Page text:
The thought of hiring a consultant doesn’t always appeal to manufacturing leaders. It’s easy to think, why should I hire an outsider to come in and tell me how to run my business? But, unless your business consistently hits its goals, maintains perfect quality control, has secure sources of raw materials, regularly finds ways to reduce costs, and maintains a satisfied customer base, an outsider may be exactly what you need. A good consultant doesn’t come in and tell you how to run your business, but rather works with your team to improve your business. That’s not to say there may not be some drawbacks. So, here’s a closer look at what a consultant does, the advantages, and additional considerations.
What Does a Consultant Do?
A consultant is an unbiased third-party who will come into your facility to gain an understanding of how your operations work and offer strategies to further improve upon what you’ve established. Rather than assigning a biased employee with the task of streamlining your current operations, consultants offer specialized assistance to optimize your organization.
Often, manufacturers “can’t see the forest for the trees,” meaning that they can get so caught up on small details of their business that they often fail to see the bigger picture. While all manufacturers are unique, good consultants will have worked through many of the same problems their client is facing, and can offer a perspective based upon what they’ve seen work—or not work—in the past. Armed with this experience, they are also often able to bring new and innovative ideas to the table that their clients may never have considered on their own. As a manufacturer, hiring a consultant could be the move that’s needed to transform your organization into one that is even more efficient, prosperous, and lean.
How Consultants Can Help
Providing Growth Strategies
The primary objective for any business, regardless of industry, is growth. However, achieving sustainable growth in manufacturing can be difficult due to the nature of the industry; growth often requires innovation, which can be slow, expensive, and risky. However, failure to innovate can be just as risky; 88% of Fortune 500 firms that existed in 1955 no longer exist today.
This is when hiring a consultant really pays off. When a manufacturer is aware of its limitations and has clear goals, but doesn’t necessarily know how to implement a proper strategy to promote growth, a consultant can provide sound solutions using a variety of tactics that have worked for past clients. The consultant will help to formulate a plan for innovation while reducing production costs and limiting risks.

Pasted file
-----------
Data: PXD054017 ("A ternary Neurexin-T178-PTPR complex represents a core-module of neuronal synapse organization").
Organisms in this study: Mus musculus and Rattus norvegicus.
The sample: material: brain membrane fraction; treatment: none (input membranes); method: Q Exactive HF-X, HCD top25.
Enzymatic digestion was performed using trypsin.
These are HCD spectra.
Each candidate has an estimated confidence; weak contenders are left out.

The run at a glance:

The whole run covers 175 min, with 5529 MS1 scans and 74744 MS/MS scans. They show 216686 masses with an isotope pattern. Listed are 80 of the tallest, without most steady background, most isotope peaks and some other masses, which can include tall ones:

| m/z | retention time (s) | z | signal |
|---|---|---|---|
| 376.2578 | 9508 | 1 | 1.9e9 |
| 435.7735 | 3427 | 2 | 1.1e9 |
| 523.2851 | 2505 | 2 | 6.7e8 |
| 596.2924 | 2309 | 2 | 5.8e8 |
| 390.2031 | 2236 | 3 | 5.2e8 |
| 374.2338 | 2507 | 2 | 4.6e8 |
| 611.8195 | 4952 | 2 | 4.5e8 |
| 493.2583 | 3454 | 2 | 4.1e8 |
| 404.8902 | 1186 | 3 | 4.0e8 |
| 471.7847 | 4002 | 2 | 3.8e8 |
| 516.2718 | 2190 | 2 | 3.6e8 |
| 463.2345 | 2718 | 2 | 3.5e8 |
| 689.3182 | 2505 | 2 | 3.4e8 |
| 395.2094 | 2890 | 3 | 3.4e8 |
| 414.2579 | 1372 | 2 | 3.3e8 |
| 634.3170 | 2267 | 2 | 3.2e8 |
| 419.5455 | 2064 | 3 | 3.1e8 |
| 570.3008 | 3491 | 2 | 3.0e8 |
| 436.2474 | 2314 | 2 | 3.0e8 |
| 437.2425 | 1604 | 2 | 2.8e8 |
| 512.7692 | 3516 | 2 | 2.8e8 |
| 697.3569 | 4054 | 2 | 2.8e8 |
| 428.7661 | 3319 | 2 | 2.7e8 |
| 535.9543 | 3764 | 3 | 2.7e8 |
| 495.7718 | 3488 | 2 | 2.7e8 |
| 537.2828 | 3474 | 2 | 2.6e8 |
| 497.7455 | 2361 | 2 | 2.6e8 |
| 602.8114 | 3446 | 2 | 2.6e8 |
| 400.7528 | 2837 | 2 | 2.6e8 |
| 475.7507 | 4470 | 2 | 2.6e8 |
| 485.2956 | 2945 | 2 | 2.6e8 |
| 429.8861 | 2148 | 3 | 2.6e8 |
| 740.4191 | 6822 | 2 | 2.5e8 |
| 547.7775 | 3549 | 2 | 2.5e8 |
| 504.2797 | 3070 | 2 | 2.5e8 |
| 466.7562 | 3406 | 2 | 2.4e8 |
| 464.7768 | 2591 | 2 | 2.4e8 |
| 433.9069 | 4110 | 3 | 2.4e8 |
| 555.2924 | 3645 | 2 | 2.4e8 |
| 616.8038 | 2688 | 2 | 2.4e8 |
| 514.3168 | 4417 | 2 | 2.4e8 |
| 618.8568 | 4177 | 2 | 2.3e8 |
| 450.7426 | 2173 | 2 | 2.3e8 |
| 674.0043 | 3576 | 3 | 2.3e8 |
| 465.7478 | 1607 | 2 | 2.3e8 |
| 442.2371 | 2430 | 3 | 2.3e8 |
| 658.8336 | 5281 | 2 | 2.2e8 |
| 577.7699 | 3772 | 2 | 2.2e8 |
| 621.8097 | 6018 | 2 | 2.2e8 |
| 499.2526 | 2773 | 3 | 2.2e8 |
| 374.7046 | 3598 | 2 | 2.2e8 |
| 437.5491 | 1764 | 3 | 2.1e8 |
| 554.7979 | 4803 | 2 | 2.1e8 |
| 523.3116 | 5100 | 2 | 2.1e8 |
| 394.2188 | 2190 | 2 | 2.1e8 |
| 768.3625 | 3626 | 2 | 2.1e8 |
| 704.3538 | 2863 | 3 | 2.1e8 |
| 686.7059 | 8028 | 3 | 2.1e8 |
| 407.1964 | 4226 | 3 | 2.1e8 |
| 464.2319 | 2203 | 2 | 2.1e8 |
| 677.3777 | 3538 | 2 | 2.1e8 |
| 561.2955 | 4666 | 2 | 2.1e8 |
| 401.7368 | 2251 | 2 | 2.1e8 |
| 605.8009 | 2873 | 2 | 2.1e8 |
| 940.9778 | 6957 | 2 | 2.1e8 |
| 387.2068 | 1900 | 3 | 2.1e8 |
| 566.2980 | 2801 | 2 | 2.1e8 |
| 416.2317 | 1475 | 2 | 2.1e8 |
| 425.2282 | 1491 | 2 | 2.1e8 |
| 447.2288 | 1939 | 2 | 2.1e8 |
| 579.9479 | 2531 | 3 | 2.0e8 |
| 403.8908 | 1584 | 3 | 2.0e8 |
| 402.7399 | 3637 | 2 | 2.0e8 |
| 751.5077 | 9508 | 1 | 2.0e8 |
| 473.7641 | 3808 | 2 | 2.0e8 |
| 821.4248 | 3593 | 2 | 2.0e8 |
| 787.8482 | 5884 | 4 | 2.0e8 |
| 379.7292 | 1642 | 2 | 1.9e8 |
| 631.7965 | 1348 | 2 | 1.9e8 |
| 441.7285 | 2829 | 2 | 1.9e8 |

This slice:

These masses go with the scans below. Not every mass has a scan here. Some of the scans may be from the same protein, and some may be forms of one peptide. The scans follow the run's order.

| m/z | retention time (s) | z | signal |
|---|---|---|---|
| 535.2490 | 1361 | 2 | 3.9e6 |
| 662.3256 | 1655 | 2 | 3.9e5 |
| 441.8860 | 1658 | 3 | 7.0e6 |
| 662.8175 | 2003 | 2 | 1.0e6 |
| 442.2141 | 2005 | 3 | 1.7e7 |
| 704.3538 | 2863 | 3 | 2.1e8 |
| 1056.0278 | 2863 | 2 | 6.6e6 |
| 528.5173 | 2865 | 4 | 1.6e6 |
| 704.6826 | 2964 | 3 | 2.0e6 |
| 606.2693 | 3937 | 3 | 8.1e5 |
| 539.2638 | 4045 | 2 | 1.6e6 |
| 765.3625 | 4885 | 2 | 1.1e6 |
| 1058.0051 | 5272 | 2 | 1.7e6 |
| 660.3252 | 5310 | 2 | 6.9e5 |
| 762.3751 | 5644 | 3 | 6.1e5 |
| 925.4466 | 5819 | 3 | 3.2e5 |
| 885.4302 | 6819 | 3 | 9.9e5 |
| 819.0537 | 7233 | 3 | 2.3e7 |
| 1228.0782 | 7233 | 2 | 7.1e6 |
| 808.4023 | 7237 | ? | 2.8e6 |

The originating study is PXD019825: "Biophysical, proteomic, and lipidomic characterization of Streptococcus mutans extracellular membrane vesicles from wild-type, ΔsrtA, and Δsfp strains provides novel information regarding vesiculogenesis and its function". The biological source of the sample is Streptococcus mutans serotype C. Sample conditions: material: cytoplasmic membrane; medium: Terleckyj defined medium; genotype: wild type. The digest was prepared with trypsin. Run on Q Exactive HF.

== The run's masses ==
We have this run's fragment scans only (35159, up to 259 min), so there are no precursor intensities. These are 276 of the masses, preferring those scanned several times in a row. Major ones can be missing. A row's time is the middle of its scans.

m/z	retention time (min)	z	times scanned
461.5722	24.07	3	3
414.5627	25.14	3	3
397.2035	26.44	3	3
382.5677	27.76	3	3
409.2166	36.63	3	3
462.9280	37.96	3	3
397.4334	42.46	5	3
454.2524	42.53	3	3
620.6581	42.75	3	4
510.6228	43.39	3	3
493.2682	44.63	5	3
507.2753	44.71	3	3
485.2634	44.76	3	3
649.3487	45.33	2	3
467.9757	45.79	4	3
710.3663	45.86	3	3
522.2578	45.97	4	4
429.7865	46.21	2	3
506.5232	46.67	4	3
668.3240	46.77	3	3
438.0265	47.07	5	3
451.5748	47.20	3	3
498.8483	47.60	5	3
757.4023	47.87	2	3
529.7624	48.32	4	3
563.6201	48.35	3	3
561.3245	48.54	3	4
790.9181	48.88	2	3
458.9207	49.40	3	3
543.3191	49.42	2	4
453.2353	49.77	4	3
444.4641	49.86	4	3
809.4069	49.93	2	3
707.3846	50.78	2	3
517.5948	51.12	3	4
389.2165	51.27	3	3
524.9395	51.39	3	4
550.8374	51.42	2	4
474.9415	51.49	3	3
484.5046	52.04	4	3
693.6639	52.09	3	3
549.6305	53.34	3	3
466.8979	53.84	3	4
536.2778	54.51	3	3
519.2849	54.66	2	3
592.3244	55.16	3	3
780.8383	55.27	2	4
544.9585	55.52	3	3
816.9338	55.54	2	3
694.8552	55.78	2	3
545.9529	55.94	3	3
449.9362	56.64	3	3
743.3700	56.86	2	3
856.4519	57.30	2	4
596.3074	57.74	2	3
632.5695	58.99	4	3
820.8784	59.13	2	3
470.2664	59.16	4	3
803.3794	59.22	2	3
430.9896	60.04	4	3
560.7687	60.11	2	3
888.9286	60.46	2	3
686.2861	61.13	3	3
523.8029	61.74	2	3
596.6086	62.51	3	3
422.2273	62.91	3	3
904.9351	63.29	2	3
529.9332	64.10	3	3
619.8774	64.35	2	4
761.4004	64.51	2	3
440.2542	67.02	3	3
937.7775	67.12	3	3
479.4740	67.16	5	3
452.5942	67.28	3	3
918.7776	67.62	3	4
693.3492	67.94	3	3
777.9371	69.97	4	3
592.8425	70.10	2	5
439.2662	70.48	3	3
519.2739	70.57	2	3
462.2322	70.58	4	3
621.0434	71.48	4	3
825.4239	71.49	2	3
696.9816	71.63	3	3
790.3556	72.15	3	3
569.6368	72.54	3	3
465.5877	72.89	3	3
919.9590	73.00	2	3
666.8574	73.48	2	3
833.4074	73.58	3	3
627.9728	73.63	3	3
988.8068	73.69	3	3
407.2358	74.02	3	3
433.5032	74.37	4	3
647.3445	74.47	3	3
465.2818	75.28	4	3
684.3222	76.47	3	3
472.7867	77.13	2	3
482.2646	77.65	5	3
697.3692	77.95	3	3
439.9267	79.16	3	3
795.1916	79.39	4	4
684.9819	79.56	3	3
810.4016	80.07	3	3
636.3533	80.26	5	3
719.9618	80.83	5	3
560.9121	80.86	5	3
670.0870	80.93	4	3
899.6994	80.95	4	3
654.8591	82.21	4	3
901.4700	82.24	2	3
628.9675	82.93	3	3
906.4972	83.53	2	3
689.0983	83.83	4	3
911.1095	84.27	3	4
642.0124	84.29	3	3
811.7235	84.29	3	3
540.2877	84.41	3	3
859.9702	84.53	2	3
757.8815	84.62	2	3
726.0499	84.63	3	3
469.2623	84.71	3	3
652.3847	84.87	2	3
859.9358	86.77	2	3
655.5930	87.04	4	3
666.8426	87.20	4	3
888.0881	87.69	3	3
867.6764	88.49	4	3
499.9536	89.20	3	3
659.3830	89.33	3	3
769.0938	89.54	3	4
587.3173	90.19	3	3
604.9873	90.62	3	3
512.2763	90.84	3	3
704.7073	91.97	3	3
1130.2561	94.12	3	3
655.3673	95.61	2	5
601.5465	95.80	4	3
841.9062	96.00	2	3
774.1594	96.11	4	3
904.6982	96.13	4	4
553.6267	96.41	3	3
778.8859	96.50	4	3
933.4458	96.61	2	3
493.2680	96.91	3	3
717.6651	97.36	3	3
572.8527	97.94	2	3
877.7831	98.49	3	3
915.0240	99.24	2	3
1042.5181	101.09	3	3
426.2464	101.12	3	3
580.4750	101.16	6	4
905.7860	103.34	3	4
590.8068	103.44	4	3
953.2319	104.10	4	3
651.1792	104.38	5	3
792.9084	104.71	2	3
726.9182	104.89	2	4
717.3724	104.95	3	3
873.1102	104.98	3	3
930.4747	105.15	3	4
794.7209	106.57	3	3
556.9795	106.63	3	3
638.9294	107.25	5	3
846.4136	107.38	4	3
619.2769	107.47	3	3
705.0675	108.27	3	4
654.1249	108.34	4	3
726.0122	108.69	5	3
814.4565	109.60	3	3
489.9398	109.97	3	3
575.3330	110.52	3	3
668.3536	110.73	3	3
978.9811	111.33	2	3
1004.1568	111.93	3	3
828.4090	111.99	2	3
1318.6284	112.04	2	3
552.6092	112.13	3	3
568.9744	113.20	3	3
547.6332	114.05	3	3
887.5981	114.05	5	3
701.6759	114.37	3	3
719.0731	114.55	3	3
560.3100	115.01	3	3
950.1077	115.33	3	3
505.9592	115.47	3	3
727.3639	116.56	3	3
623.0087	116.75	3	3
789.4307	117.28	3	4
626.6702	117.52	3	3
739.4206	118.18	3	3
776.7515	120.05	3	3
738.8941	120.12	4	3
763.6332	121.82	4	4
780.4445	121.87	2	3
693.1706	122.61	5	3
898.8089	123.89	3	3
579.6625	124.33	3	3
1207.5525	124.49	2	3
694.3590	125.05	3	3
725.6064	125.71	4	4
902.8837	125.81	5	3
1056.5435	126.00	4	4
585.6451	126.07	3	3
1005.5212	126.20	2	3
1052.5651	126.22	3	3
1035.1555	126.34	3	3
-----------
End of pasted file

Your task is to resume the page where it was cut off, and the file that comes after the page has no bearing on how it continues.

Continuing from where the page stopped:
Developing the Workforce
Nearly 25% of the United States’ population is expected to be 60 years of age or older by 2025. With this demographic preparing to exit the workforce and enter retirement, it’s imperative that manufacturers begin looking for the next generation of talent. However, this can be easier said than done; many within the younger generation still view manufacturing as a “dark, dirty, and dangerous job.”
To get the next generation interested in manufacturing, some consultants make a strong effort to recruit the youngest Millennials and oldest members of Generation Z (the oldest were born in 1995) by showcasing their clients’ industry. For instance, Manufacturing Day is a national event where manufacturers can host an open house at their facility and invite local area schools. This gives students an inside view of manufacturing and potential career options for the future. Consultants may also suggest other techniques for recruitment, including apprenticeships; since January 2017, employers have hired nearly 410,000 apprentices!
Consultants will also help to develop the existing workforce by exposing them to new technologies that may be just around the corner and developing plans to capture the tribal knowledge of the facility that can be passed down to new, current, and incoming employees.
Implementing Lean Operations
Lean manufacturing is a continuous improvement strategy that takes a customer-first approach, an understanding that people are the most valuable resource, and a shop-floor focus. While Lean offers tremendous benefits, many initiatives fail due to people’s resistance to change. It can also be difficult for small manufacturers without Lean knowledge to implement. And, medium-sized manufacturers offering multiple products with multiple production processes can find the concept overwhelming and possibly even harder to implement.